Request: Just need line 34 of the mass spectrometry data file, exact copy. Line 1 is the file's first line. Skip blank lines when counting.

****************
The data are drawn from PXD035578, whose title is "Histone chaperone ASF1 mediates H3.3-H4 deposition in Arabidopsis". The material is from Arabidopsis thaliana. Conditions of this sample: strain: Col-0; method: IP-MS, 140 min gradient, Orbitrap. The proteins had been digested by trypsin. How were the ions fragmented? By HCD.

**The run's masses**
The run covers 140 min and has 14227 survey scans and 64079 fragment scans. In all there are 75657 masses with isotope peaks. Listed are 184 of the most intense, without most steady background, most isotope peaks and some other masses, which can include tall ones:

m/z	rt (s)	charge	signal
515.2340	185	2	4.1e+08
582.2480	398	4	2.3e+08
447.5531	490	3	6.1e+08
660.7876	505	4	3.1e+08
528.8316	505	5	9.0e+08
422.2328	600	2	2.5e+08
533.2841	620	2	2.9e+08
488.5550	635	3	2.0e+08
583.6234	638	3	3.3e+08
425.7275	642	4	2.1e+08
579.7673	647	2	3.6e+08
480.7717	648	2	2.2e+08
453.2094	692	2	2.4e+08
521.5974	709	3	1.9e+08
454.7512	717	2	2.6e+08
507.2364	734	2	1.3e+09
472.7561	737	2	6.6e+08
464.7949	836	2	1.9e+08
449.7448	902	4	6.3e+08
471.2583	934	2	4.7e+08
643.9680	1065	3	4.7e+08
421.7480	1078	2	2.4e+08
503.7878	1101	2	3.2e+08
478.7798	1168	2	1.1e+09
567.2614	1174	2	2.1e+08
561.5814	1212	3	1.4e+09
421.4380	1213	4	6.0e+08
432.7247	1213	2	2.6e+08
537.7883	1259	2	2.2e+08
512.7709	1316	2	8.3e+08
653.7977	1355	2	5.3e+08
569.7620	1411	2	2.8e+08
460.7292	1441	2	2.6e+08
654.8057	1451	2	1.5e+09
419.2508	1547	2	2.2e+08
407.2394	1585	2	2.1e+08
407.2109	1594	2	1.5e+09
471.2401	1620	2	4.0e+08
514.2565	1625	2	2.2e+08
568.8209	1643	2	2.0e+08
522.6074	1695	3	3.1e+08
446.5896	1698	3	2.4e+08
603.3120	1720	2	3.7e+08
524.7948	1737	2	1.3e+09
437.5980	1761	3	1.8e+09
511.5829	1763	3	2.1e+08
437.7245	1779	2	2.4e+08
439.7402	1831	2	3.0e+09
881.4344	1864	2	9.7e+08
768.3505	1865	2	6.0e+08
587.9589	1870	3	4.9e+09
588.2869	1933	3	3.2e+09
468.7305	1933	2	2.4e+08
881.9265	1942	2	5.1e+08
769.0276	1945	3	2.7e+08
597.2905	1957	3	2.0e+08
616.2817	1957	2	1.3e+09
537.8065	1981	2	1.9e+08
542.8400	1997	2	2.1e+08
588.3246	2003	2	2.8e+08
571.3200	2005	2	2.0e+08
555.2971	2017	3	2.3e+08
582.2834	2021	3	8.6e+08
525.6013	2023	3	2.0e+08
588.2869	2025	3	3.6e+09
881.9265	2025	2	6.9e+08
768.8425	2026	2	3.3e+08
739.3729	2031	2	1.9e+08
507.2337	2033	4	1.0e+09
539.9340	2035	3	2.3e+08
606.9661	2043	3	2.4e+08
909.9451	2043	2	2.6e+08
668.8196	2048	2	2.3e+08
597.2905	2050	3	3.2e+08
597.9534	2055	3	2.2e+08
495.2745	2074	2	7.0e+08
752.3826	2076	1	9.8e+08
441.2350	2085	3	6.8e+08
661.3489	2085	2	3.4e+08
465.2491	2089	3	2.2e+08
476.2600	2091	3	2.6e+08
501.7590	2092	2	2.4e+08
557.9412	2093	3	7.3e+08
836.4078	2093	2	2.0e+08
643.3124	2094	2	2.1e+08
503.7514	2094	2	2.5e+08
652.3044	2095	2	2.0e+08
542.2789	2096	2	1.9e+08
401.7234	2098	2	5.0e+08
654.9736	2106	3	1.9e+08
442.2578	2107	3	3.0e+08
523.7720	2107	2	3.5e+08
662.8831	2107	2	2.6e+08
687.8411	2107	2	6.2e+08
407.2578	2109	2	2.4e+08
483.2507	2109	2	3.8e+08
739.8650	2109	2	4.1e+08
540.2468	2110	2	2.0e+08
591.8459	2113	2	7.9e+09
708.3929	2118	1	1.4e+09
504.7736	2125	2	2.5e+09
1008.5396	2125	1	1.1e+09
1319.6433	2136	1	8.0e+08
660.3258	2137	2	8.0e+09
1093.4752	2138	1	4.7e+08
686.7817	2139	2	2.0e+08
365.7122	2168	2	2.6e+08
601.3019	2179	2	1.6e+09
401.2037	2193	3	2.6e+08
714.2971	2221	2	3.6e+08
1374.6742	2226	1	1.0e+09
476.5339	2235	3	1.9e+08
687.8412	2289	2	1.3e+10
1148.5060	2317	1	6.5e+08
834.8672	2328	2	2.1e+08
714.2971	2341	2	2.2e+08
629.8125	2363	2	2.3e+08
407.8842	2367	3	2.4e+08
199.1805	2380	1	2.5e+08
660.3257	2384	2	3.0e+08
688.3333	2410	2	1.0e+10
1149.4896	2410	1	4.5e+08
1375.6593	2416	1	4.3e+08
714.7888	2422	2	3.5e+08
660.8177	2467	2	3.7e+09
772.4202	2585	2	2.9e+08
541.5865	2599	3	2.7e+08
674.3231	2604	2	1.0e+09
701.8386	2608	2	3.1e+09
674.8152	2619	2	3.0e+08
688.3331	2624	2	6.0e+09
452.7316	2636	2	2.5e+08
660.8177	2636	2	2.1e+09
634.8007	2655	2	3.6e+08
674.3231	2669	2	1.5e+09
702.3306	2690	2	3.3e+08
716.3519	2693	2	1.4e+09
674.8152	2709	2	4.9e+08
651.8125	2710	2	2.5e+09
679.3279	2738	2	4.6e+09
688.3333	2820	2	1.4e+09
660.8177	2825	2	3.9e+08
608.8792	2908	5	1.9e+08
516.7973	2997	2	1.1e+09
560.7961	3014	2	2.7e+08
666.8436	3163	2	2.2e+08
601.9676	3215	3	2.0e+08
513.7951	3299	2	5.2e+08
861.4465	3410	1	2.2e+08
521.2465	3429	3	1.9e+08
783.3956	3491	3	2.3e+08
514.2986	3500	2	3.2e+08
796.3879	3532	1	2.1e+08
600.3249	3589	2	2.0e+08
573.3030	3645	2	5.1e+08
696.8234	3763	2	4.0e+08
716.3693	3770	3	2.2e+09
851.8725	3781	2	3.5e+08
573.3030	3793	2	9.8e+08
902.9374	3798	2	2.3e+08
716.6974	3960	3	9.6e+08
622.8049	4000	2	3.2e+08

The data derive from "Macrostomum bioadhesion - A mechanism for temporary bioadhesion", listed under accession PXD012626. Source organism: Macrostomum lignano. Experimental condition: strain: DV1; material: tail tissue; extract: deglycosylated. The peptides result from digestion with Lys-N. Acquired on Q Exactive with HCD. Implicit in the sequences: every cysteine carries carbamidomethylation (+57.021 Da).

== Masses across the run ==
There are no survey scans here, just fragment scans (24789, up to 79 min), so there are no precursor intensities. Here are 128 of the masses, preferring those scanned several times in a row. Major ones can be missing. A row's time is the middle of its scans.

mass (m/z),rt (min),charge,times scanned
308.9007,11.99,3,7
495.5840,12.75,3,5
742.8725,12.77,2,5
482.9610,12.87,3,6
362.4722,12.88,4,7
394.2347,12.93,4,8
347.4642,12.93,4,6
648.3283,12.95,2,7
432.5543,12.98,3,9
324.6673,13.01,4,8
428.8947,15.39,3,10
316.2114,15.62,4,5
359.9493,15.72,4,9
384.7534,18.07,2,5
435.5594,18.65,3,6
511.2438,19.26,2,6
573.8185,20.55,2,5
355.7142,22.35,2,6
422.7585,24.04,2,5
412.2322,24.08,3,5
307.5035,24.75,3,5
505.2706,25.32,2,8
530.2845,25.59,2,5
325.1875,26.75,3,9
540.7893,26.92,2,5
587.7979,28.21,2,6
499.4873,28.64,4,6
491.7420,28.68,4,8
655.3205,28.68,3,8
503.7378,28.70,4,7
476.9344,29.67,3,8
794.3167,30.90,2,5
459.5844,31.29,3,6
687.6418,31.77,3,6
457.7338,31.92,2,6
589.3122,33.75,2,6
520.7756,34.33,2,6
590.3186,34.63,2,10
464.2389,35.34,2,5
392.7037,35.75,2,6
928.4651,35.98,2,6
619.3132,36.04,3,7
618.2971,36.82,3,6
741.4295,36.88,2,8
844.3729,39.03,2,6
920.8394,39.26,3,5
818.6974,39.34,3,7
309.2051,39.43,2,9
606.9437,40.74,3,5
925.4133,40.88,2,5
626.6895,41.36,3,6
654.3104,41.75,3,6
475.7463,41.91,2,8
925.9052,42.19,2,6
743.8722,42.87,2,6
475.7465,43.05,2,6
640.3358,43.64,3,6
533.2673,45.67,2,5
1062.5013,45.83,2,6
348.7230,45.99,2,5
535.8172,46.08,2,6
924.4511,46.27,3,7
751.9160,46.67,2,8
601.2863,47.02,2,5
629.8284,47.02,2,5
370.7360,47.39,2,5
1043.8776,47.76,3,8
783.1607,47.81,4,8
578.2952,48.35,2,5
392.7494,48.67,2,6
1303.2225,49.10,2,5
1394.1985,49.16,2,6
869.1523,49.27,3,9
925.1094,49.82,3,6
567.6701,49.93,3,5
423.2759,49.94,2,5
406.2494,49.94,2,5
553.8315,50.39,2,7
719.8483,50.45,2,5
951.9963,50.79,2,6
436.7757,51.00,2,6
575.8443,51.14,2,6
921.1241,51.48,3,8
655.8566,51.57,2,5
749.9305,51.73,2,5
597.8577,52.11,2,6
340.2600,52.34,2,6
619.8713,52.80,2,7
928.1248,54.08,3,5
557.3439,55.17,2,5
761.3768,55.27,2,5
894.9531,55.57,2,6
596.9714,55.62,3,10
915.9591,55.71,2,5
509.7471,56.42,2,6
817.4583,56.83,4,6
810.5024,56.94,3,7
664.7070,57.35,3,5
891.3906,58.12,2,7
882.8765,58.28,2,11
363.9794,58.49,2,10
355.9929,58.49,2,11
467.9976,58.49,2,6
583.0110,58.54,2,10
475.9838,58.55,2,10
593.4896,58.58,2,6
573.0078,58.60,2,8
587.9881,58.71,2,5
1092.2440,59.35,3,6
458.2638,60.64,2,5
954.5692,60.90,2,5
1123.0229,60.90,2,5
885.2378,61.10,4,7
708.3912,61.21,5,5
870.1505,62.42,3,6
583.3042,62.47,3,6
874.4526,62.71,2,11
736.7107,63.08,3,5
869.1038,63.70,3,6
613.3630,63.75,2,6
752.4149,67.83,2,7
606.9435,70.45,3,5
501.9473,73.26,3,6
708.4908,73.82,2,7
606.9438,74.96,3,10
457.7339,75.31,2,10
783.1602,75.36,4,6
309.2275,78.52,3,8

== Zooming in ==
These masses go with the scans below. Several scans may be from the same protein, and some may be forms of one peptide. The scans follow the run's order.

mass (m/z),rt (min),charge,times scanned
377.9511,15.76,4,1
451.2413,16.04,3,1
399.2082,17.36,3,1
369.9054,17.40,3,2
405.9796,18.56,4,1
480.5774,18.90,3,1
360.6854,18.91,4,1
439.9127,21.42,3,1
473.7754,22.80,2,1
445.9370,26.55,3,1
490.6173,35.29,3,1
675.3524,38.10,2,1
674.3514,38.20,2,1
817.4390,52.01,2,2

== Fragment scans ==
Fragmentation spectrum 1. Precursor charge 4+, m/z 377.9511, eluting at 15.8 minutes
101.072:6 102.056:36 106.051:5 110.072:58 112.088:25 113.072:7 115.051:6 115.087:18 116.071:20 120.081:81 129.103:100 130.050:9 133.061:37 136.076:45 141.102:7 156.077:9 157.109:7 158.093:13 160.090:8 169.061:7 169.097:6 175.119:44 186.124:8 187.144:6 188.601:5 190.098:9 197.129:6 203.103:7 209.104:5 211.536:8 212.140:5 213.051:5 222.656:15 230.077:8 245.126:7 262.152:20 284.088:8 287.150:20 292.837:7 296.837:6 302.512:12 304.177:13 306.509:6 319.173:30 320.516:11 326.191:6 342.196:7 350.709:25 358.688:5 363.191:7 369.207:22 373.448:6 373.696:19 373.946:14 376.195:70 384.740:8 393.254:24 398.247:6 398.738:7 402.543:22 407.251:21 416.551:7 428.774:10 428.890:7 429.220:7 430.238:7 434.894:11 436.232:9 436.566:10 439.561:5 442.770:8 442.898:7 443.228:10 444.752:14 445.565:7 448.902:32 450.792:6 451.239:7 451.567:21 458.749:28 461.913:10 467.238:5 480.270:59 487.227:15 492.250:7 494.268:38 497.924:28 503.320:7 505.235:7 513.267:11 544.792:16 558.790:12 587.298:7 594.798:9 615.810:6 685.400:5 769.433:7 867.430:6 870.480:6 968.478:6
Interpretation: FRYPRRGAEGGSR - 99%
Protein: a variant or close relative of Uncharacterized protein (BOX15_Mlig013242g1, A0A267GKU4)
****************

512.7709	1316	2	8.3e+08